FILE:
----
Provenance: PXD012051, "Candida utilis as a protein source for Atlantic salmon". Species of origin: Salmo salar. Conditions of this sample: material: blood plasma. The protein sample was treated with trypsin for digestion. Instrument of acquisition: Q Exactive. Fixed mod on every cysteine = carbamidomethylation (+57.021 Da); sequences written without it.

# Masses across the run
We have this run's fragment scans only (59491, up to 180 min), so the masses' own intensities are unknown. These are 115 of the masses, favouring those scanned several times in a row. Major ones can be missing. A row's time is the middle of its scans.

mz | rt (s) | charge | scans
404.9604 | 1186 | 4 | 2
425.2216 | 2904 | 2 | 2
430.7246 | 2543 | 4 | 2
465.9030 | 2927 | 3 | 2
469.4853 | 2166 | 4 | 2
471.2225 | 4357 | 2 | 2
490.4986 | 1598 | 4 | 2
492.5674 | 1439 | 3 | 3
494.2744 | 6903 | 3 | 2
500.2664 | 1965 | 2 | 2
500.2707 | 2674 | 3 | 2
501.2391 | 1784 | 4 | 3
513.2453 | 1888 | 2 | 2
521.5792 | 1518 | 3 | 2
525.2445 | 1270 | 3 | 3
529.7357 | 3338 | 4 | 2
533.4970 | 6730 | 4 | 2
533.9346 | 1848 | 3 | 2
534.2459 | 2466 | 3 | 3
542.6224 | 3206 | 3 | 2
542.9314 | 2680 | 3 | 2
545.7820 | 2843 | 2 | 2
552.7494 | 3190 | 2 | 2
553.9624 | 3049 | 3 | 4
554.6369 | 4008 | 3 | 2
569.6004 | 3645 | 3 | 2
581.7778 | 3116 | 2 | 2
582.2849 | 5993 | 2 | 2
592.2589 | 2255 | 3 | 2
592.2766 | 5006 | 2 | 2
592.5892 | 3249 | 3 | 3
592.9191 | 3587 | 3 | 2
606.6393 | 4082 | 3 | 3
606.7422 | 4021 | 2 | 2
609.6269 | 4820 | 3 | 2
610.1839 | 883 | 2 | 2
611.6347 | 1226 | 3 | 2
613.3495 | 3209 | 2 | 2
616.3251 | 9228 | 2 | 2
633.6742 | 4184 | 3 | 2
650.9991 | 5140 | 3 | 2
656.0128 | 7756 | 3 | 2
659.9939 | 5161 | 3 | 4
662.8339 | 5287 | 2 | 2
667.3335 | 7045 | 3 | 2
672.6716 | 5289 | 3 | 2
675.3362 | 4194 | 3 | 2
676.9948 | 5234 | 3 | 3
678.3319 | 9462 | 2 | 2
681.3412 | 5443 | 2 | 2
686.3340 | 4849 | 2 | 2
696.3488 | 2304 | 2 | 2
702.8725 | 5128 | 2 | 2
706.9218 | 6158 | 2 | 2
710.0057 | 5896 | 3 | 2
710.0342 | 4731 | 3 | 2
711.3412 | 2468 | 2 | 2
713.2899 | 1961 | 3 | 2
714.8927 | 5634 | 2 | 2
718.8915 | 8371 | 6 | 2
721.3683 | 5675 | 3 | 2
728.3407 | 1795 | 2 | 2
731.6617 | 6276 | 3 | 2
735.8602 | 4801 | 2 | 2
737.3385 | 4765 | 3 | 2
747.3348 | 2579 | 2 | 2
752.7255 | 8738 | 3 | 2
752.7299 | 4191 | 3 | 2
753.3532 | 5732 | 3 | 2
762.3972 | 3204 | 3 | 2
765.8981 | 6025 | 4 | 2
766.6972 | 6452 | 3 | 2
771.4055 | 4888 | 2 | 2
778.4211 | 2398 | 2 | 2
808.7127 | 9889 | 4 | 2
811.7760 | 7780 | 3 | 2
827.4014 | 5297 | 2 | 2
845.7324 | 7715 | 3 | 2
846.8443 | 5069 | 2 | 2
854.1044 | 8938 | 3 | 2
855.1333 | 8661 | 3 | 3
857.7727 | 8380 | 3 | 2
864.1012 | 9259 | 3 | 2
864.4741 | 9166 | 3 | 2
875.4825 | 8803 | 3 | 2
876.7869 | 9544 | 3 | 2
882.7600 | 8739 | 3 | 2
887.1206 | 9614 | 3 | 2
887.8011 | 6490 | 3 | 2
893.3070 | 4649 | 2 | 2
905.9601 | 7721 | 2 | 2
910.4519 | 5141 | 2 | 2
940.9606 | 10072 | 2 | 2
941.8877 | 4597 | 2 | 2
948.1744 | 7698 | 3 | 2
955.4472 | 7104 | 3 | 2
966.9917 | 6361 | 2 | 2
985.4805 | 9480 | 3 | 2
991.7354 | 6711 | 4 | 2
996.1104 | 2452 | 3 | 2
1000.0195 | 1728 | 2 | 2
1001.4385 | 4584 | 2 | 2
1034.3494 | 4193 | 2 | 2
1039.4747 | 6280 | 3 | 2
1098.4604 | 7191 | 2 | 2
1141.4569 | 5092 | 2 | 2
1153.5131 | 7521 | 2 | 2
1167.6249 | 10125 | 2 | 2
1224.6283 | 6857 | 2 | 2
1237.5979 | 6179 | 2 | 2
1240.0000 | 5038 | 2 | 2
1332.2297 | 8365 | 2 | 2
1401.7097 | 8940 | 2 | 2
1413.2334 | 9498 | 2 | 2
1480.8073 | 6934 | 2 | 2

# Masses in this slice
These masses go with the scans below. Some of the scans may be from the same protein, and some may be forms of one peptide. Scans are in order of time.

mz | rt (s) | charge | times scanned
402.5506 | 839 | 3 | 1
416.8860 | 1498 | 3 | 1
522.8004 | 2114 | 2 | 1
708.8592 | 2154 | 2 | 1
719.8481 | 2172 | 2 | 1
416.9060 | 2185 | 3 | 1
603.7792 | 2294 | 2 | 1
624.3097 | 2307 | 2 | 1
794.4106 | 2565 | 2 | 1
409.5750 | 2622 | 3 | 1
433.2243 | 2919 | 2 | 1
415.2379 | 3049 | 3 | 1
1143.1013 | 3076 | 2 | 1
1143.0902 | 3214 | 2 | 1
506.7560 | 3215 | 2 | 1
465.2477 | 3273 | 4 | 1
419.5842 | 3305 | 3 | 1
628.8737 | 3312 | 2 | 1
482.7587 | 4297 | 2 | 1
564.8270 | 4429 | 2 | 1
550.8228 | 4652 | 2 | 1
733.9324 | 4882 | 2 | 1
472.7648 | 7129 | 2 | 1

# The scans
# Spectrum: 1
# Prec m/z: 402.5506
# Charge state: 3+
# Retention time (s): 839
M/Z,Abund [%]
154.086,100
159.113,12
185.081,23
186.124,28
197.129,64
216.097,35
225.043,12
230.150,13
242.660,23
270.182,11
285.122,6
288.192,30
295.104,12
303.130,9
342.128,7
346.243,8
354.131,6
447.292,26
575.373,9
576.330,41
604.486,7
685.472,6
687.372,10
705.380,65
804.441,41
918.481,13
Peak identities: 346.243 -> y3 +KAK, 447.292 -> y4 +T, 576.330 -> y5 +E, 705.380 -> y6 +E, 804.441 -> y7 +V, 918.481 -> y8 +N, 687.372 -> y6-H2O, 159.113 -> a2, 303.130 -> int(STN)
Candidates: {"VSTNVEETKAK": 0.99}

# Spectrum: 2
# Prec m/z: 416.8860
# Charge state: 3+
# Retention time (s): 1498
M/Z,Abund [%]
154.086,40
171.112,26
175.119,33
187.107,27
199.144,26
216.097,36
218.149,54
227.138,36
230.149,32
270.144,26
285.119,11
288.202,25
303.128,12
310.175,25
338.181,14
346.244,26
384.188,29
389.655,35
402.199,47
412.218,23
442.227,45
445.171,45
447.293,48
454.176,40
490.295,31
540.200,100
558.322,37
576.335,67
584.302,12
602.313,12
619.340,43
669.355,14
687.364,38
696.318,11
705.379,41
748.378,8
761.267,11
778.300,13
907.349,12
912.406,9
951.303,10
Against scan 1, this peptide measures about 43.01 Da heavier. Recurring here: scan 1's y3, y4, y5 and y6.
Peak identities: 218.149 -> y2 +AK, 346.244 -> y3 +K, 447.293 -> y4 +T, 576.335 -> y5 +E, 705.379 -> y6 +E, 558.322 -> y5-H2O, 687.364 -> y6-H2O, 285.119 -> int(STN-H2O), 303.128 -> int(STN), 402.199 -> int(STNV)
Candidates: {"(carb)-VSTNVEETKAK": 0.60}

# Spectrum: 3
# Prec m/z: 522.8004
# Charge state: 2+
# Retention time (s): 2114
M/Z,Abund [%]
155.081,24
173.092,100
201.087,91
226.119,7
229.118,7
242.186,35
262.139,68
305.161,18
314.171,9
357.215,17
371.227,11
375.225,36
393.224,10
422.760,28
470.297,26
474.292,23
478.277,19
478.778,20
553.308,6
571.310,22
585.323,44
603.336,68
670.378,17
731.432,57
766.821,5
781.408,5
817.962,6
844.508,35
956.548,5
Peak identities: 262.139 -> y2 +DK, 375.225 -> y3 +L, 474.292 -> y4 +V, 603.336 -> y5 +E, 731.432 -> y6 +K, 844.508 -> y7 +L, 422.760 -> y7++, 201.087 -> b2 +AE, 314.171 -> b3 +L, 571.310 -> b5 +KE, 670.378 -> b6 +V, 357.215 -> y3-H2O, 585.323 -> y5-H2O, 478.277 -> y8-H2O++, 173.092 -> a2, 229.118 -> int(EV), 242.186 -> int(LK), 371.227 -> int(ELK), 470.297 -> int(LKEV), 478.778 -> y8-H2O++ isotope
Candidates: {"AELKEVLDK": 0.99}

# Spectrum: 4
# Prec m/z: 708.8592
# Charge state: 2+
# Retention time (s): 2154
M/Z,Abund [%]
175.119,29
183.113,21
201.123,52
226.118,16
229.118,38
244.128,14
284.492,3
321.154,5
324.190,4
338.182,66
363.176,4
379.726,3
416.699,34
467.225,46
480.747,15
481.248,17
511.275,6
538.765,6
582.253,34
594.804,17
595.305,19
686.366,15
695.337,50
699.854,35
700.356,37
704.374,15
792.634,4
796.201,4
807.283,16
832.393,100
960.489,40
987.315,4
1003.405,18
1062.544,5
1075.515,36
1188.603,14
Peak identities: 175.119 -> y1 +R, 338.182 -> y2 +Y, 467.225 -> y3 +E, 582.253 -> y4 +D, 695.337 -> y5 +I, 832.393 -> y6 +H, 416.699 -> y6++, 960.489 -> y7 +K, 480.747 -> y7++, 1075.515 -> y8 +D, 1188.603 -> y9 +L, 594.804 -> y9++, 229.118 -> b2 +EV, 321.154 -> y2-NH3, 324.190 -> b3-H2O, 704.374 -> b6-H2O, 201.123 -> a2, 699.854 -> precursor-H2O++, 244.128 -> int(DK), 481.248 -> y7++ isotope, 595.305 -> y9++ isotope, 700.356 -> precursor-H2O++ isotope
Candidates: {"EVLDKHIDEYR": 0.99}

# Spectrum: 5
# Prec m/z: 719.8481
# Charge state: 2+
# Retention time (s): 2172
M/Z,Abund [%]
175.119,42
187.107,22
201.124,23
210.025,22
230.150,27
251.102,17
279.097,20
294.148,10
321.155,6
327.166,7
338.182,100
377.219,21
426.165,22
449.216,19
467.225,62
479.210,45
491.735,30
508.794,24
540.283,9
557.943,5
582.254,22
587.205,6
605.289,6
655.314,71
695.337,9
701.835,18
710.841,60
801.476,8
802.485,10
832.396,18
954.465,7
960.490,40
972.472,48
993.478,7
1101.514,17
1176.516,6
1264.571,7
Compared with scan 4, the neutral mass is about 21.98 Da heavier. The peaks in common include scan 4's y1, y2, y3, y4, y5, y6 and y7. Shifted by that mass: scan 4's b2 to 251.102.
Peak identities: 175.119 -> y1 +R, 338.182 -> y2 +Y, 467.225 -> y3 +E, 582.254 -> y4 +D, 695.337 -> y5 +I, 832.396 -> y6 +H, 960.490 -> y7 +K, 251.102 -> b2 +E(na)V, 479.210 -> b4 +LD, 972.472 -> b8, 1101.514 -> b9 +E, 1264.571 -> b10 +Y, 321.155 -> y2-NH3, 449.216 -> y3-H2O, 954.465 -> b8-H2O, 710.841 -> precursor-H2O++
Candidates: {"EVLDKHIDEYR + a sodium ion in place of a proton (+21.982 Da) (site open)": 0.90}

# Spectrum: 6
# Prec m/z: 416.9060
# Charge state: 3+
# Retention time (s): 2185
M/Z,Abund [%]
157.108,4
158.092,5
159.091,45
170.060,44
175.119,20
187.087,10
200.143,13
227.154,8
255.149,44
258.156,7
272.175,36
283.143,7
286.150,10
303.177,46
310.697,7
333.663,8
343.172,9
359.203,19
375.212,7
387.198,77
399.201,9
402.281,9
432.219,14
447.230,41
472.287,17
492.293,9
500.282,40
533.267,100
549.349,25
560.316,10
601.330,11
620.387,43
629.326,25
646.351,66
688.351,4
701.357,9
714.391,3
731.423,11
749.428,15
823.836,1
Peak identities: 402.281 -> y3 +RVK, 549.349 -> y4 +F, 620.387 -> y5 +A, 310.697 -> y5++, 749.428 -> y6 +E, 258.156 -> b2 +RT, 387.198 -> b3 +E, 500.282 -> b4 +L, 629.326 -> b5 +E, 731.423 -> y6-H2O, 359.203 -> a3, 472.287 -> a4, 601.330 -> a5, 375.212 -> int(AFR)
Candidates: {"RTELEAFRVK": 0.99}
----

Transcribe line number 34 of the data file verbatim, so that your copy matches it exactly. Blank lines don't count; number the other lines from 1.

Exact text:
592.2766 | 5006 | 2 | 2